In June 2014 my son went on a school trip to Seattle. One of the highlights was a visit to the Leavenworth National Fish Hatchery, where he learned more about the plight of salmon. It sharpened his mind about farm-raised salmon, as well as wild-caught salmon, and he came to understand eating sustainable salmon is by no means clear-cut. Farmed salmon comes with all sorts of harm to both species and environment, whereas wild salmon is struggling to survive. He now feels he should not eat salmon at all. Is it as black and white, I asked him? Surely there is farmed salmon that is raised sustainably for both environment and fish? Wild salmon caught without depleting the species? I asked him to write down his story, and I would research alternatives to his standpoint. Before I continue with that, here is what he wrote:
“We drove down a beautiful mountain road surrounded by alpine mountains with sapphire blue lakes in the valleys. After a few hours in the bus we arrived at the National Fish Hatchery where a park ranger entered the bus and explained that the hatchery breeds three different types of endangered fish that are commonly found on the plates of millions. These fish are Chinook salmon, Pacific lamprey and steelhead trout (rainbow trout). The guide took us to the hatchery’s own museum. That was where we were taught all the different species of fish that are commonly found in the state of Washington. Those fish are Sculpin, Redside shiner, pacific lamprey, mountain socket, mountain white fish, Chinook salmon and brook trout. A question lurking deep in your frontal lobe might be: “won’t a large amount of fish be needed in order to breed fish?” Well, an interesting fact is that 1000 fish in the hatchery is enough to potentially breed 1.2 million fish.
When talking about salmon, and the fact that they are endangered, I asked the manager of the hatchery: “what should we eat, wild caught or farmed salmon?”  His answer was given quickly and clearly and without doubt “oh, you should always eat wild caught!.” He explained that farmed salmon have been treated inhumanely: getting cheap, synthetic food; they get filled with pesticides, antibiotics and hormones to increase the size of the fish; and most appallingly, the colour of the fish meat is chemically dyed to increase market appeal. The fish farms are also a hazard to other marine species and even humans. Between 1996 and 2008 over 3000 harbor seals, 750 California sea lions, over 300 Stellar sea lions where shot dead by fish farms to prevent loss of fish. Also the dye and hormones fish farmers inject into their produce is found to contain pollutants that could cause health issues. So, should we eat wild caught salmon instead? Well, the answer is, not quite. Salmon is still heavily endangered. The best thing to do is to walk past the salmon all together.” (written by my son, aged 14).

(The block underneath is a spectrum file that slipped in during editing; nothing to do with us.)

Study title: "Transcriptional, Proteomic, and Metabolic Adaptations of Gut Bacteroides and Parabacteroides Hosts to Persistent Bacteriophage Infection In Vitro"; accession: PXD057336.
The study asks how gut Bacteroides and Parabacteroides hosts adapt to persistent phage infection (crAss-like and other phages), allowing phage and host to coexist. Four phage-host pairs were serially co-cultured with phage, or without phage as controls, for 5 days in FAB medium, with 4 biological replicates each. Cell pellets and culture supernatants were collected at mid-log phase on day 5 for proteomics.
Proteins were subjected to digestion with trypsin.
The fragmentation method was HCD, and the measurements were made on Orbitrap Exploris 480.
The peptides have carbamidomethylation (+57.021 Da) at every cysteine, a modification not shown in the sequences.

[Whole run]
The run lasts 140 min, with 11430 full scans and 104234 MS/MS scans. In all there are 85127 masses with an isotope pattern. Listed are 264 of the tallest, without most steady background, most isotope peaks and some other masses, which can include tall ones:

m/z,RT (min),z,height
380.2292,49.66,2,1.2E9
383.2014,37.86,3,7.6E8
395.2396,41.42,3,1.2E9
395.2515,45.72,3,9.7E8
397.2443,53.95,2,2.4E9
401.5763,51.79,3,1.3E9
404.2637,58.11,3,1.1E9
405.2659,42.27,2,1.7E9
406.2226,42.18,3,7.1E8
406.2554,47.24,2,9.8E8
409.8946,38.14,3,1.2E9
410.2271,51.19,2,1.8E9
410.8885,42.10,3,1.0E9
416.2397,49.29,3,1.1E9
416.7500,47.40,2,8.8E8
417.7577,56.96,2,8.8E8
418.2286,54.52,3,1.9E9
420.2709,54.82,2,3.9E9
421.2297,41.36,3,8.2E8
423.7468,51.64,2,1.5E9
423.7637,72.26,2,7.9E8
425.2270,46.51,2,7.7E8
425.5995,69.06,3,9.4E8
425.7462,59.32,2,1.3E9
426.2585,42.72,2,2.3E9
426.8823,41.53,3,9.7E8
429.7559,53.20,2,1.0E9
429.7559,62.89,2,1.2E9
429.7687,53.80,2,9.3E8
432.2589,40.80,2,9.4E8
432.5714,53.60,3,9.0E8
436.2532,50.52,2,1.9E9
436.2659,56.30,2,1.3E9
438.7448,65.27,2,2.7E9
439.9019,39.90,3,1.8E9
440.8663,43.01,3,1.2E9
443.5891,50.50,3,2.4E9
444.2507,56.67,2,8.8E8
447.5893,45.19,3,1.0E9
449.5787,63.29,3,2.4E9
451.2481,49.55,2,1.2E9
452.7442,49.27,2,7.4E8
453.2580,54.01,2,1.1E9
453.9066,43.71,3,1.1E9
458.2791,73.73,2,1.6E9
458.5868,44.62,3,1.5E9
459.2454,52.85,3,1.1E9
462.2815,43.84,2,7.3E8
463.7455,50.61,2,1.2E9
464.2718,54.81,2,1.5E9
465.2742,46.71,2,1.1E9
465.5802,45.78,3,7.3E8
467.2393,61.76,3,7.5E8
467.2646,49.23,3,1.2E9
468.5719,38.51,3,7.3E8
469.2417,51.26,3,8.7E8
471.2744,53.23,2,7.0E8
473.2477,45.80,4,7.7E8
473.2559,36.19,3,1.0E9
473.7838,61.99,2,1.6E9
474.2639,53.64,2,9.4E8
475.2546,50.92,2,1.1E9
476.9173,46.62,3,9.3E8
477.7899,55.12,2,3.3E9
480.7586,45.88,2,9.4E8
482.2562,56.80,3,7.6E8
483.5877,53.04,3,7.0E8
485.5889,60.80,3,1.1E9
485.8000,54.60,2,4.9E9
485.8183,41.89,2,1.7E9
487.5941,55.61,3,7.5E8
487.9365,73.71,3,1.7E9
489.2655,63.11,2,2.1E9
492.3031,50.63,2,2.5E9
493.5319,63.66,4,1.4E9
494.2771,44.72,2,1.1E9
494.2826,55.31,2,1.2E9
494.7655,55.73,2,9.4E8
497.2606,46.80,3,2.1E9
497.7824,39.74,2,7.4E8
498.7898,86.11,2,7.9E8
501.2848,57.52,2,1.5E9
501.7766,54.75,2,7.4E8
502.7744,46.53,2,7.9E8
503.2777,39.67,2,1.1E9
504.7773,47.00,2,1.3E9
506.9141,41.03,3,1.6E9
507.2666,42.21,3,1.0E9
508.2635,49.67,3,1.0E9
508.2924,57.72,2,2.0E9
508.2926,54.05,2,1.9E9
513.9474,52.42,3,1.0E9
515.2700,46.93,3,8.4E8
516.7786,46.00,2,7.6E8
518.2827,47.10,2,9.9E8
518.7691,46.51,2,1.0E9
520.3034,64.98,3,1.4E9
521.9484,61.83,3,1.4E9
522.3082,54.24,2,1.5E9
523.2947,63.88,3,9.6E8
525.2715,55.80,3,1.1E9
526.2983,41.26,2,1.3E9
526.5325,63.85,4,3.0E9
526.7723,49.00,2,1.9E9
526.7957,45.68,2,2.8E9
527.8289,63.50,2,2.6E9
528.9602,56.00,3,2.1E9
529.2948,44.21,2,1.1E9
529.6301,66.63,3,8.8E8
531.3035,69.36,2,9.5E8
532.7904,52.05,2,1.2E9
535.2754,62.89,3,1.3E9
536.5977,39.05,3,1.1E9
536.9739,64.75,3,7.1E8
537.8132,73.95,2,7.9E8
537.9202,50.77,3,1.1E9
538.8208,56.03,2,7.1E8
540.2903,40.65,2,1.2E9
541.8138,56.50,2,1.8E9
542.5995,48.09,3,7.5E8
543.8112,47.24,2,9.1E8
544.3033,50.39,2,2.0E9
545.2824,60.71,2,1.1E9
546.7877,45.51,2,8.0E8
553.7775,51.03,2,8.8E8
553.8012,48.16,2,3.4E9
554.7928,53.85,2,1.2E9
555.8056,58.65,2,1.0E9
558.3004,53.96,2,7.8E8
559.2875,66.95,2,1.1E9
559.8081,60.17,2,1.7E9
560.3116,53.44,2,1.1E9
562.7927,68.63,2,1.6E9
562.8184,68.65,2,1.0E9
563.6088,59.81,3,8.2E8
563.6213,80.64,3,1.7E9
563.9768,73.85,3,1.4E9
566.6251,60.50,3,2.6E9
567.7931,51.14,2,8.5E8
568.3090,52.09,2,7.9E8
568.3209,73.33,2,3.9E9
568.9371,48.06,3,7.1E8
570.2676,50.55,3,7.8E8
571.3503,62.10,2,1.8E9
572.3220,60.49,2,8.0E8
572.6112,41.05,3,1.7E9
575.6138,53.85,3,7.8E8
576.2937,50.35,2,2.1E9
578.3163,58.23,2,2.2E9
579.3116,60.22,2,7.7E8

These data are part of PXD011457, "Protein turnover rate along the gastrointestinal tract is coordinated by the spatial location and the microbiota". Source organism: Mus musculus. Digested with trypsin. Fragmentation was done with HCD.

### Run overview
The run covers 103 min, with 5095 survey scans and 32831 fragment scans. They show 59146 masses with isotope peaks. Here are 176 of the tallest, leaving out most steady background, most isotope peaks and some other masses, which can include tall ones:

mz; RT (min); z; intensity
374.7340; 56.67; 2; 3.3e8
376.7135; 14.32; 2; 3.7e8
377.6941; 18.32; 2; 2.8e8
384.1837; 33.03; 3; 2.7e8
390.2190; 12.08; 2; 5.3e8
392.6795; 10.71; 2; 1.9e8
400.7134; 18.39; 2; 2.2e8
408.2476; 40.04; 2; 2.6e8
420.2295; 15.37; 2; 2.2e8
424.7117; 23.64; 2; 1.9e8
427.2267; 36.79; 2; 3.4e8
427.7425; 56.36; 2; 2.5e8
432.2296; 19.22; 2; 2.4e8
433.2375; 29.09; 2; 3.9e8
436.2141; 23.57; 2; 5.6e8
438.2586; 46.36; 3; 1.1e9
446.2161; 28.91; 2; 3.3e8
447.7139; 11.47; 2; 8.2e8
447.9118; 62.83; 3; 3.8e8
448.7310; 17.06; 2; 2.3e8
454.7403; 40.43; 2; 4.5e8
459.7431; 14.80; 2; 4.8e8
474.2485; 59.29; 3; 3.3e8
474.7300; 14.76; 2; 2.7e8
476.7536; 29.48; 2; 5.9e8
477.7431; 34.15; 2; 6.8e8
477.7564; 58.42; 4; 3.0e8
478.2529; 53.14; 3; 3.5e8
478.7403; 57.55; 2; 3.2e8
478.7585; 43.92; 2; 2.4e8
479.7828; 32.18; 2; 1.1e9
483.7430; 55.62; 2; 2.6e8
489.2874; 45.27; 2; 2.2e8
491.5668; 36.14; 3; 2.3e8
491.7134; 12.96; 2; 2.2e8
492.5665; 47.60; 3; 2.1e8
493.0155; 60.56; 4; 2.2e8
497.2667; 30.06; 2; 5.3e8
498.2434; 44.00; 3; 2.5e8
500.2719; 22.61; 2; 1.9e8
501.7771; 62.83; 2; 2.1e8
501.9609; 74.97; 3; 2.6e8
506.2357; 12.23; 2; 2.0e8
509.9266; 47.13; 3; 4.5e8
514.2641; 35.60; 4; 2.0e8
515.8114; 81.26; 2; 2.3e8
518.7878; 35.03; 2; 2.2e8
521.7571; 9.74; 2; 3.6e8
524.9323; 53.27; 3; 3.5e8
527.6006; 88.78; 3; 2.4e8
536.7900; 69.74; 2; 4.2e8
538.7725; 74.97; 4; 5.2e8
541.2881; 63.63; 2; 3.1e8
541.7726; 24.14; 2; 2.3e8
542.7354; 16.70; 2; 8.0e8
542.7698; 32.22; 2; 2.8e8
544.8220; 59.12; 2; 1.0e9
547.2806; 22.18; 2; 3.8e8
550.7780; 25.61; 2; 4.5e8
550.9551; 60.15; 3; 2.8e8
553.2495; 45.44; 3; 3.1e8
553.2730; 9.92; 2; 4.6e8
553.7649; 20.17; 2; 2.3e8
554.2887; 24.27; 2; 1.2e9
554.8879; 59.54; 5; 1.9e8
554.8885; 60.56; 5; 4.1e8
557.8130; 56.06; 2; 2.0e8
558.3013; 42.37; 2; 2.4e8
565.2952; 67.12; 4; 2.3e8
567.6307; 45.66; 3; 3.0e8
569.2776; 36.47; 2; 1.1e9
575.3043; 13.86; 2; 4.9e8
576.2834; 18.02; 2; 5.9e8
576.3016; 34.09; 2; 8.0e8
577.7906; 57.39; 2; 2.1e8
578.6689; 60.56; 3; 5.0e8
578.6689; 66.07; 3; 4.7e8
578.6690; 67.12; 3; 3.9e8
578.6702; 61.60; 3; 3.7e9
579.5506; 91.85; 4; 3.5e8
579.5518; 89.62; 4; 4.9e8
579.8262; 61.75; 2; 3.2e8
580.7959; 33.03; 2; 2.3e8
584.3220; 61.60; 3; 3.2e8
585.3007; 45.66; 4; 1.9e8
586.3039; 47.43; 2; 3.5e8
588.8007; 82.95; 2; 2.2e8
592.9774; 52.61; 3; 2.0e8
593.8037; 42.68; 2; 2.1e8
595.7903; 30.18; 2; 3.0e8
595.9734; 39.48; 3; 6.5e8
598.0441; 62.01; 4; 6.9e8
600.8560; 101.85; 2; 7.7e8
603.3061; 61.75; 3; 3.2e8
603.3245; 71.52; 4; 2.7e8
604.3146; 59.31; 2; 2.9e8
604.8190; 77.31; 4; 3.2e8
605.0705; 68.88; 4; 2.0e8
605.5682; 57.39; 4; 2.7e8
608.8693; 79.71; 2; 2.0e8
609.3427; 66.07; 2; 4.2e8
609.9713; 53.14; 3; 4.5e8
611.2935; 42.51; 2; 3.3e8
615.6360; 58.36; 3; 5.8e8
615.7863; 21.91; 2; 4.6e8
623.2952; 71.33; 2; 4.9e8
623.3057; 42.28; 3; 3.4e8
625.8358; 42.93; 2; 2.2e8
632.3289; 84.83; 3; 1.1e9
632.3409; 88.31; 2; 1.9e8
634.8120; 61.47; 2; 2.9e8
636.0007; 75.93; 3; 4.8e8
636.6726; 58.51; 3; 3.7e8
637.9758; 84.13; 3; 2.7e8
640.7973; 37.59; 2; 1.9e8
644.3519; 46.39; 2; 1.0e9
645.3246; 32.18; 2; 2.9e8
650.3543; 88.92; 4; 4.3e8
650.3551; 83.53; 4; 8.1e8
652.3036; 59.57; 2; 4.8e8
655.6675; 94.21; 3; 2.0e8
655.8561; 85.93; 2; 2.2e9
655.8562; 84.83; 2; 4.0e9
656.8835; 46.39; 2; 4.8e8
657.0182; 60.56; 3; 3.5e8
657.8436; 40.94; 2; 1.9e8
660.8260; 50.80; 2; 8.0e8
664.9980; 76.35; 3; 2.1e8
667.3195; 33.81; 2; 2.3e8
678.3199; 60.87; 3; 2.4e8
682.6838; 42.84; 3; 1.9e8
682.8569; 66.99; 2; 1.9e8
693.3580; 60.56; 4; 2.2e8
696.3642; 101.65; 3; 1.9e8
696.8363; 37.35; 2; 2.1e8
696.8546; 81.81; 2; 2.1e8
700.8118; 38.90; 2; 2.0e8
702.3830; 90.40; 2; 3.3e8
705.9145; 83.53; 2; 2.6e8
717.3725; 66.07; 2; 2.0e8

In response to a previous post where I mention the ongoing salmon debate in our house, Verlasso’s director Scott Nichols got in touch with me. Awaiting ASC* certification, Verlasso is a DNV certified sustainable salmon farm. Scott Nichols explained how Verlasso was founded to develop a new approach to sustainable salmon aquaculture, one that protects the health of the salmon, reduces depletion of precious ocean resources and protects the eco-systems where the salmon are raised. In his own words:
“The measure of all of us as food producers is not that there are environmental consequences to our actions but, rather, what we do to control, manage and mitigate those environmental effects.
The single most crucial issue facing salmon aquaculture is how the fish are fed. Traditional salmon aquaculture puts tremendous pressure on wild fisheries because it requires about 4 pounds of wild caught fish to provide the fish oil needed to raise 1 pound of salmon (this is often called a fish in fish out ratio of 4:1). Verlasso has solved the holy grail of salmon aquaculture by simultaneously lowering the amount of feeder fish from 4:1 down to 1:1  and still retaining healthy levels of omega-3s in the salmon’s diet.
We raise our fish at a pen density of 12 kg of fish per cubic meter of water. By comparison, the national regulation in Norway is 25 kg/m3.  Additionally,  we do not increase the number of pens at a farm site so our farms have substantially lower impacts on the surrounding ecosystem.
We fallow our farms for a minimum of 3 months and an average of 6 months.  This gives the waters and ecosystem the chance to rejuvenate fully.” (Scott Nichols,

Salmon yes or no remains a difficult question to answer. Even if we’re careful in choosing sustainable salmon, by sheer amounts of daily consumption worldwide: aren’t we outrunning the salmon? And not just salmon. Articles abound on the topic: we’re harvesting fish faster than the ocean can replenish.

I was happy to listen to my son’s concerns. Sustainability efforts notwithstanding, we need to contribute as consumers. Together we’ve agreed to pick our fish carefully, be moderate, and use “good alternatives” to fish that we find listed as under threat.